|Woman's City Club
The club had its greatest impact on municipal affairs during its first decade. Dedicated to investigating municipal problems, the club demanded from city government enhanced health, environmental, and sanitary conditions, funding for the public schools, safe and affordable housing, and parks, beaches, and recreational facilities. The club helped lead woman suffrage drives, and after Illinois women received the local suffrage in 1913, organized voter registration drives and citizenship classes for women. The club also supported the activities of union women, sought to ameliorate troubled race relations in the city, and worked to secure more honest municipal government.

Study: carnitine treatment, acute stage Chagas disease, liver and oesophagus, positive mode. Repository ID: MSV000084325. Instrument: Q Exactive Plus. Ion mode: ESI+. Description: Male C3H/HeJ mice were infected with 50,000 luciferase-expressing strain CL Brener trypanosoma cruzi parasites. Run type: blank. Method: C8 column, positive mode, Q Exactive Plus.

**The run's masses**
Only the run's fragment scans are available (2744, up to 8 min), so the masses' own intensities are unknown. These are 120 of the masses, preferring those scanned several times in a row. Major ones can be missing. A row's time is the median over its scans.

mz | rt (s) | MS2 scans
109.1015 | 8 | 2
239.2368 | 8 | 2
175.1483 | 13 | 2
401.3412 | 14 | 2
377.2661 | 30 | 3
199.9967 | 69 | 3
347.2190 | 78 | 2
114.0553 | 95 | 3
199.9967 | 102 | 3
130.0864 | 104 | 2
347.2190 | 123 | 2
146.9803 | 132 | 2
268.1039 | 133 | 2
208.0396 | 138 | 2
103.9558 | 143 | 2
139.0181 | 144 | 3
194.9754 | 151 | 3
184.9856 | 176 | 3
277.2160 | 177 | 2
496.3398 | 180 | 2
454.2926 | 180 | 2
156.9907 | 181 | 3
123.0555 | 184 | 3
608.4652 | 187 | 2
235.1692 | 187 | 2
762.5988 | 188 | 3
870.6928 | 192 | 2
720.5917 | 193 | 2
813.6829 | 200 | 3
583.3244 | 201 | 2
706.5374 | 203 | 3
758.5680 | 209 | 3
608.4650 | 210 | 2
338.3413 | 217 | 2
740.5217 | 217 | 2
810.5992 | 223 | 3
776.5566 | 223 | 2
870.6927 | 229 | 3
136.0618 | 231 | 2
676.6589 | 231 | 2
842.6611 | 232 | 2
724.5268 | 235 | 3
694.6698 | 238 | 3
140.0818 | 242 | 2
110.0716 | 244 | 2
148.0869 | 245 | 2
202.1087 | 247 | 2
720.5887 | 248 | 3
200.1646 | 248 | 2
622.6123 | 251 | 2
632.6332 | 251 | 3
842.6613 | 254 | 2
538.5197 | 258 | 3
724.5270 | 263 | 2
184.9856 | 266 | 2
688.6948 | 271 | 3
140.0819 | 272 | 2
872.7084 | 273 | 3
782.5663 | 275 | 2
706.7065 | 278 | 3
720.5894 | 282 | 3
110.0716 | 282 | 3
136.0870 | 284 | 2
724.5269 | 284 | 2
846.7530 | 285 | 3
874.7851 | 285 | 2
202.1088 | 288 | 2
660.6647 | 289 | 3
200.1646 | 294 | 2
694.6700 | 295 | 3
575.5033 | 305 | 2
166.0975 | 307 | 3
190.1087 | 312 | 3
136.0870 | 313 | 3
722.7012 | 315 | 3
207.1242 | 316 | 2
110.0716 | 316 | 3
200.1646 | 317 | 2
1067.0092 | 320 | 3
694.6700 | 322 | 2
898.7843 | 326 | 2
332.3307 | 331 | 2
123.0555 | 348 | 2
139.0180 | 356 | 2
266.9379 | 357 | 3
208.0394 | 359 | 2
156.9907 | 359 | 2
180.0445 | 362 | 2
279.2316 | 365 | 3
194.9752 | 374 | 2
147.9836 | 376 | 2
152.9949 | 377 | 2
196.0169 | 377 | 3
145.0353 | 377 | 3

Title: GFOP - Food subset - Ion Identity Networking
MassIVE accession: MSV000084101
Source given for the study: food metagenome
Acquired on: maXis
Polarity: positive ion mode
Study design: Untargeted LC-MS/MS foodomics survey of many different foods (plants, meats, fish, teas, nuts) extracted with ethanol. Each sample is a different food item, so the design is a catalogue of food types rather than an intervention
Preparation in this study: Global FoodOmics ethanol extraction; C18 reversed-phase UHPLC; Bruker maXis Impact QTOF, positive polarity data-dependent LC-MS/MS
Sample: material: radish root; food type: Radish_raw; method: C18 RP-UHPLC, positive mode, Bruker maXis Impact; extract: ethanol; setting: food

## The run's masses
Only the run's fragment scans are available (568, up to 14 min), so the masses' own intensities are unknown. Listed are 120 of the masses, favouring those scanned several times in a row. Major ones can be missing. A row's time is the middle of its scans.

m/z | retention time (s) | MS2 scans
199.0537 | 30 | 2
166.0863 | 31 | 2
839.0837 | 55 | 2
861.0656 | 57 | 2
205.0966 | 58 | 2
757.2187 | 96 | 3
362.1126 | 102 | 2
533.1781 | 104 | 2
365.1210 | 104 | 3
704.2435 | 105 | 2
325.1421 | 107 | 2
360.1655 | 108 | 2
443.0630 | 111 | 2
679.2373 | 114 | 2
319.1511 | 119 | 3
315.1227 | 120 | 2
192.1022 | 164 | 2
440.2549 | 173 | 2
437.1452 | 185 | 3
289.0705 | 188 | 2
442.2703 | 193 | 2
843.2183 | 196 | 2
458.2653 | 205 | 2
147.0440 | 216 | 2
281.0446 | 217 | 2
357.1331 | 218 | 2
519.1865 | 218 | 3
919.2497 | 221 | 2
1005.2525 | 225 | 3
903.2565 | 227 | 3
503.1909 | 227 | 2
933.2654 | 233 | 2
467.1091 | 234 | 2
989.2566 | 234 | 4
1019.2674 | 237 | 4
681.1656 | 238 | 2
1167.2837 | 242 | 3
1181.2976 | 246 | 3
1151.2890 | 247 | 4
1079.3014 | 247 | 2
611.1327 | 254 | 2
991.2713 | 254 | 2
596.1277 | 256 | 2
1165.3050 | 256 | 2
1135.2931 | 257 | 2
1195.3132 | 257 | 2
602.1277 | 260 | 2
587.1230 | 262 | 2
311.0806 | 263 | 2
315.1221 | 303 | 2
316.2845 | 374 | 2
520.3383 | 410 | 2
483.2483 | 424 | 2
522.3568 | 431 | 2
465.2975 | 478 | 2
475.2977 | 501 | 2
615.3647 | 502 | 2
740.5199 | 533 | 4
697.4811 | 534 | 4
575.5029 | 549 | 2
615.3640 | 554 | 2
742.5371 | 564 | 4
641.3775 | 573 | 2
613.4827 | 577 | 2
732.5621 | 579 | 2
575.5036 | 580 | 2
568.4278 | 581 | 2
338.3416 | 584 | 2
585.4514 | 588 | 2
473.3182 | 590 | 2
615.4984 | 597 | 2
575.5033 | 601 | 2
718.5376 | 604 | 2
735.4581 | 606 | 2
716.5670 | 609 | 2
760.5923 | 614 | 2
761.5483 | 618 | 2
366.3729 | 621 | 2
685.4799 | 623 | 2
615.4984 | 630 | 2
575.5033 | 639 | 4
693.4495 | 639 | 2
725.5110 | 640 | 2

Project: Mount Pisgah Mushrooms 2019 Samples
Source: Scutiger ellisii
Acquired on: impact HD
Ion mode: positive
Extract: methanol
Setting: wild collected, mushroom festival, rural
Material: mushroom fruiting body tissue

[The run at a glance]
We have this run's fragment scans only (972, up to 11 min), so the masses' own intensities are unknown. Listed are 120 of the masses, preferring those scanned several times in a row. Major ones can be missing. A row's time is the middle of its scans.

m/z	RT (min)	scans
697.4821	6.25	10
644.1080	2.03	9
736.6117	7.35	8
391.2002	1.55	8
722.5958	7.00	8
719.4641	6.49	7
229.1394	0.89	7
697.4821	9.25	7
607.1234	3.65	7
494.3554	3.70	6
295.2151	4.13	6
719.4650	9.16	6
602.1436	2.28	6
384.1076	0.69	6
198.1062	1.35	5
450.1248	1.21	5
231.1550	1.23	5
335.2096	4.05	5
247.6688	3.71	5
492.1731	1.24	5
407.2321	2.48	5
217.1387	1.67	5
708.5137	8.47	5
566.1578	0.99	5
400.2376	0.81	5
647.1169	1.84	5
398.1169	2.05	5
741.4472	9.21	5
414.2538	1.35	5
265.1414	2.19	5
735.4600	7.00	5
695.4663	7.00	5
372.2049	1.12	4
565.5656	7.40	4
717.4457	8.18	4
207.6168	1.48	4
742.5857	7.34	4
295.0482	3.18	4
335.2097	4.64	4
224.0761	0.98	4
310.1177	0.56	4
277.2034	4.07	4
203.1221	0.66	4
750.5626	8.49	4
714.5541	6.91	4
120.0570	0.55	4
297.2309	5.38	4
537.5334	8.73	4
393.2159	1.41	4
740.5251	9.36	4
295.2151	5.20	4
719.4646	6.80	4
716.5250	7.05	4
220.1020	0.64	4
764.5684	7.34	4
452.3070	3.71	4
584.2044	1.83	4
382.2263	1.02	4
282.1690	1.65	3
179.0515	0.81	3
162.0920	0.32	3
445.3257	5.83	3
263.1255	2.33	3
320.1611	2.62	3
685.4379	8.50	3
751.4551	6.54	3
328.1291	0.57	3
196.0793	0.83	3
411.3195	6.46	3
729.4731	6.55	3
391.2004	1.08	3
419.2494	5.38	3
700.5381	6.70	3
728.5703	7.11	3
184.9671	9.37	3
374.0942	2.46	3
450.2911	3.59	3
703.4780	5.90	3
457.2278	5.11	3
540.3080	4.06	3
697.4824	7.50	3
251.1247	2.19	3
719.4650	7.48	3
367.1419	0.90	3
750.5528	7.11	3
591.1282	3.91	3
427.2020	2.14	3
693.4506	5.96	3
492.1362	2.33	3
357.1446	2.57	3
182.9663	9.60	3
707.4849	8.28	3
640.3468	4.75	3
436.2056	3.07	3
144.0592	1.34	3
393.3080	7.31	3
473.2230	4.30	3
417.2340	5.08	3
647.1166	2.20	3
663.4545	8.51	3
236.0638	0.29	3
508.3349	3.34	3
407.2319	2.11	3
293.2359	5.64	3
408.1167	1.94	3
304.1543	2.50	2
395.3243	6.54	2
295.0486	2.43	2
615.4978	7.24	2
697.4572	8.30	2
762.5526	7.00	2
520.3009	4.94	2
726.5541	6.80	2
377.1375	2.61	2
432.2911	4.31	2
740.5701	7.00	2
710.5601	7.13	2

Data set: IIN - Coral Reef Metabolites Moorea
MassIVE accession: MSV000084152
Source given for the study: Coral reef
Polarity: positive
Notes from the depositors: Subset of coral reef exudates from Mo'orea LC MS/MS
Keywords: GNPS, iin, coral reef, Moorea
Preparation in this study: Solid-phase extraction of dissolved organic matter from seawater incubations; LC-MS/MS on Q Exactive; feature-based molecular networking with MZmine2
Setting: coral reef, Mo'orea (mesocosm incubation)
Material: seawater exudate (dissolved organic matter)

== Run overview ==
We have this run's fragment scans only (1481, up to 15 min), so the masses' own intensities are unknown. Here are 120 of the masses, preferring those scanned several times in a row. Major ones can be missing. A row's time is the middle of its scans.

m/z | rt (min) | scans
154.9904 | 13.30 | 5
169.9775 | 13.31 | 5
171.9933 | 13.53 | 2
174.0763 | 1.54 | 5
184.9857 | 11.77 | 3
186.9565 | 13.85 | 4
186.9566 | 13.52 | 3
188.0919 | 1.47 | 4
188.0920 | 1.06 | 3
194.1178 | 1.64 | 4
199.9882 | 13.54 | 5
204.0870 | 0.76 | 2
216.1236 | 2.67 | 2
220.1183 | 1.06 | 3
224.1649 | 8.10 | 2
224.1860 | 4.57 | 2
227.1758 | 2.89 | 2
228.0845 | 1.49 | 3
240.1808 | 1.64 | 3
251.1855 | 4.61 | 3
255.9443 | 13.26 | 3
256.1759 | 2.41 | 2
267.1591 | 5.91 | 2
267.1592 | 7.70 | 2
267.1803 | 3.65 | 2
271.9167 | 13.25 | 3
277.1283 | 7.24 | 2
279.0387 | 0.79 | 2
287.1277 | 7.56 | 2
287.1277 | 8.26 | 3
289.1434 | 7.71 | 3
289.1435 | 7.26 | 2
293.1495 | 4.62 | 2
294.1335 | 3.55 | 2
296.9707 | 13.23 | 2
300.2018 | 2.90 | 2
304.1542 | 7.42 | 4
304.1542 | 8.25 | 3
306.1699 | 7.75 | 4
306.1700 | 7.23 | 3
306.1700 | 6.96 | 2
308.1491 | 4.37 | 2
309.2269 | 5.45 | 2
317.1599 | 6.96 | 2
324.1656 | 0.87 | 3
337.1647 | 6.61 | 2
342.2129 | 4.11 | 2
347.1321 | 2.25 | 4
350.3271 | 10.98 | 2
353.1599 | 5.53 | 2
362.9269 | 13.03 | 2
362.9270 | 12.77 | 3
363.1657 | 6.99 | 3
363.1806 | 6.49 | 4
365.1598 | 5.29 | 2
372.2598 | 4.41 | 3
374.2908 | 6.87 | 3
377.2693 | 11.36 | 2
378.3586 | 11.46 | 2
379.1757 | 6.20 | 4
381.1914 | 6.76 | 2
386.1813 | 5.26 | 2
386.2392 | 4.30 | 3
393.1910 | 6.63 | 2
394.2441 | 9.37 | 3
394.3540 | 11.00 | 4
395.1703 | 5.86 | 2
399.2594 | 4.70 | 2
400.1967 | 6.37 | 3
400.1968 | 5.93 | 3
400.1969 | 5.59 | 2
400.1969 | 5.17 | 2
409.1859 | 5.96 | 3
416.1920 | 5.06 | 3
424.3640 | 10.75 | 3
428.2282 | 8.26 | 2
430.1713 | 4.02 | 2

Although its influence in municipal affairs waned after woman suffrage, the club continued to investigate municipal affairs, often working with the League of Women Voters and other women's organizations to obtain state and local legislation for women and children and to support women's equal citizenship.
Flanagan, Maureen. “Gender and Urban Political Reform: The City Club and the Woman's City Club of Chicago in the Progressive Era.” American Historical Review (October 1990): 1032–1050.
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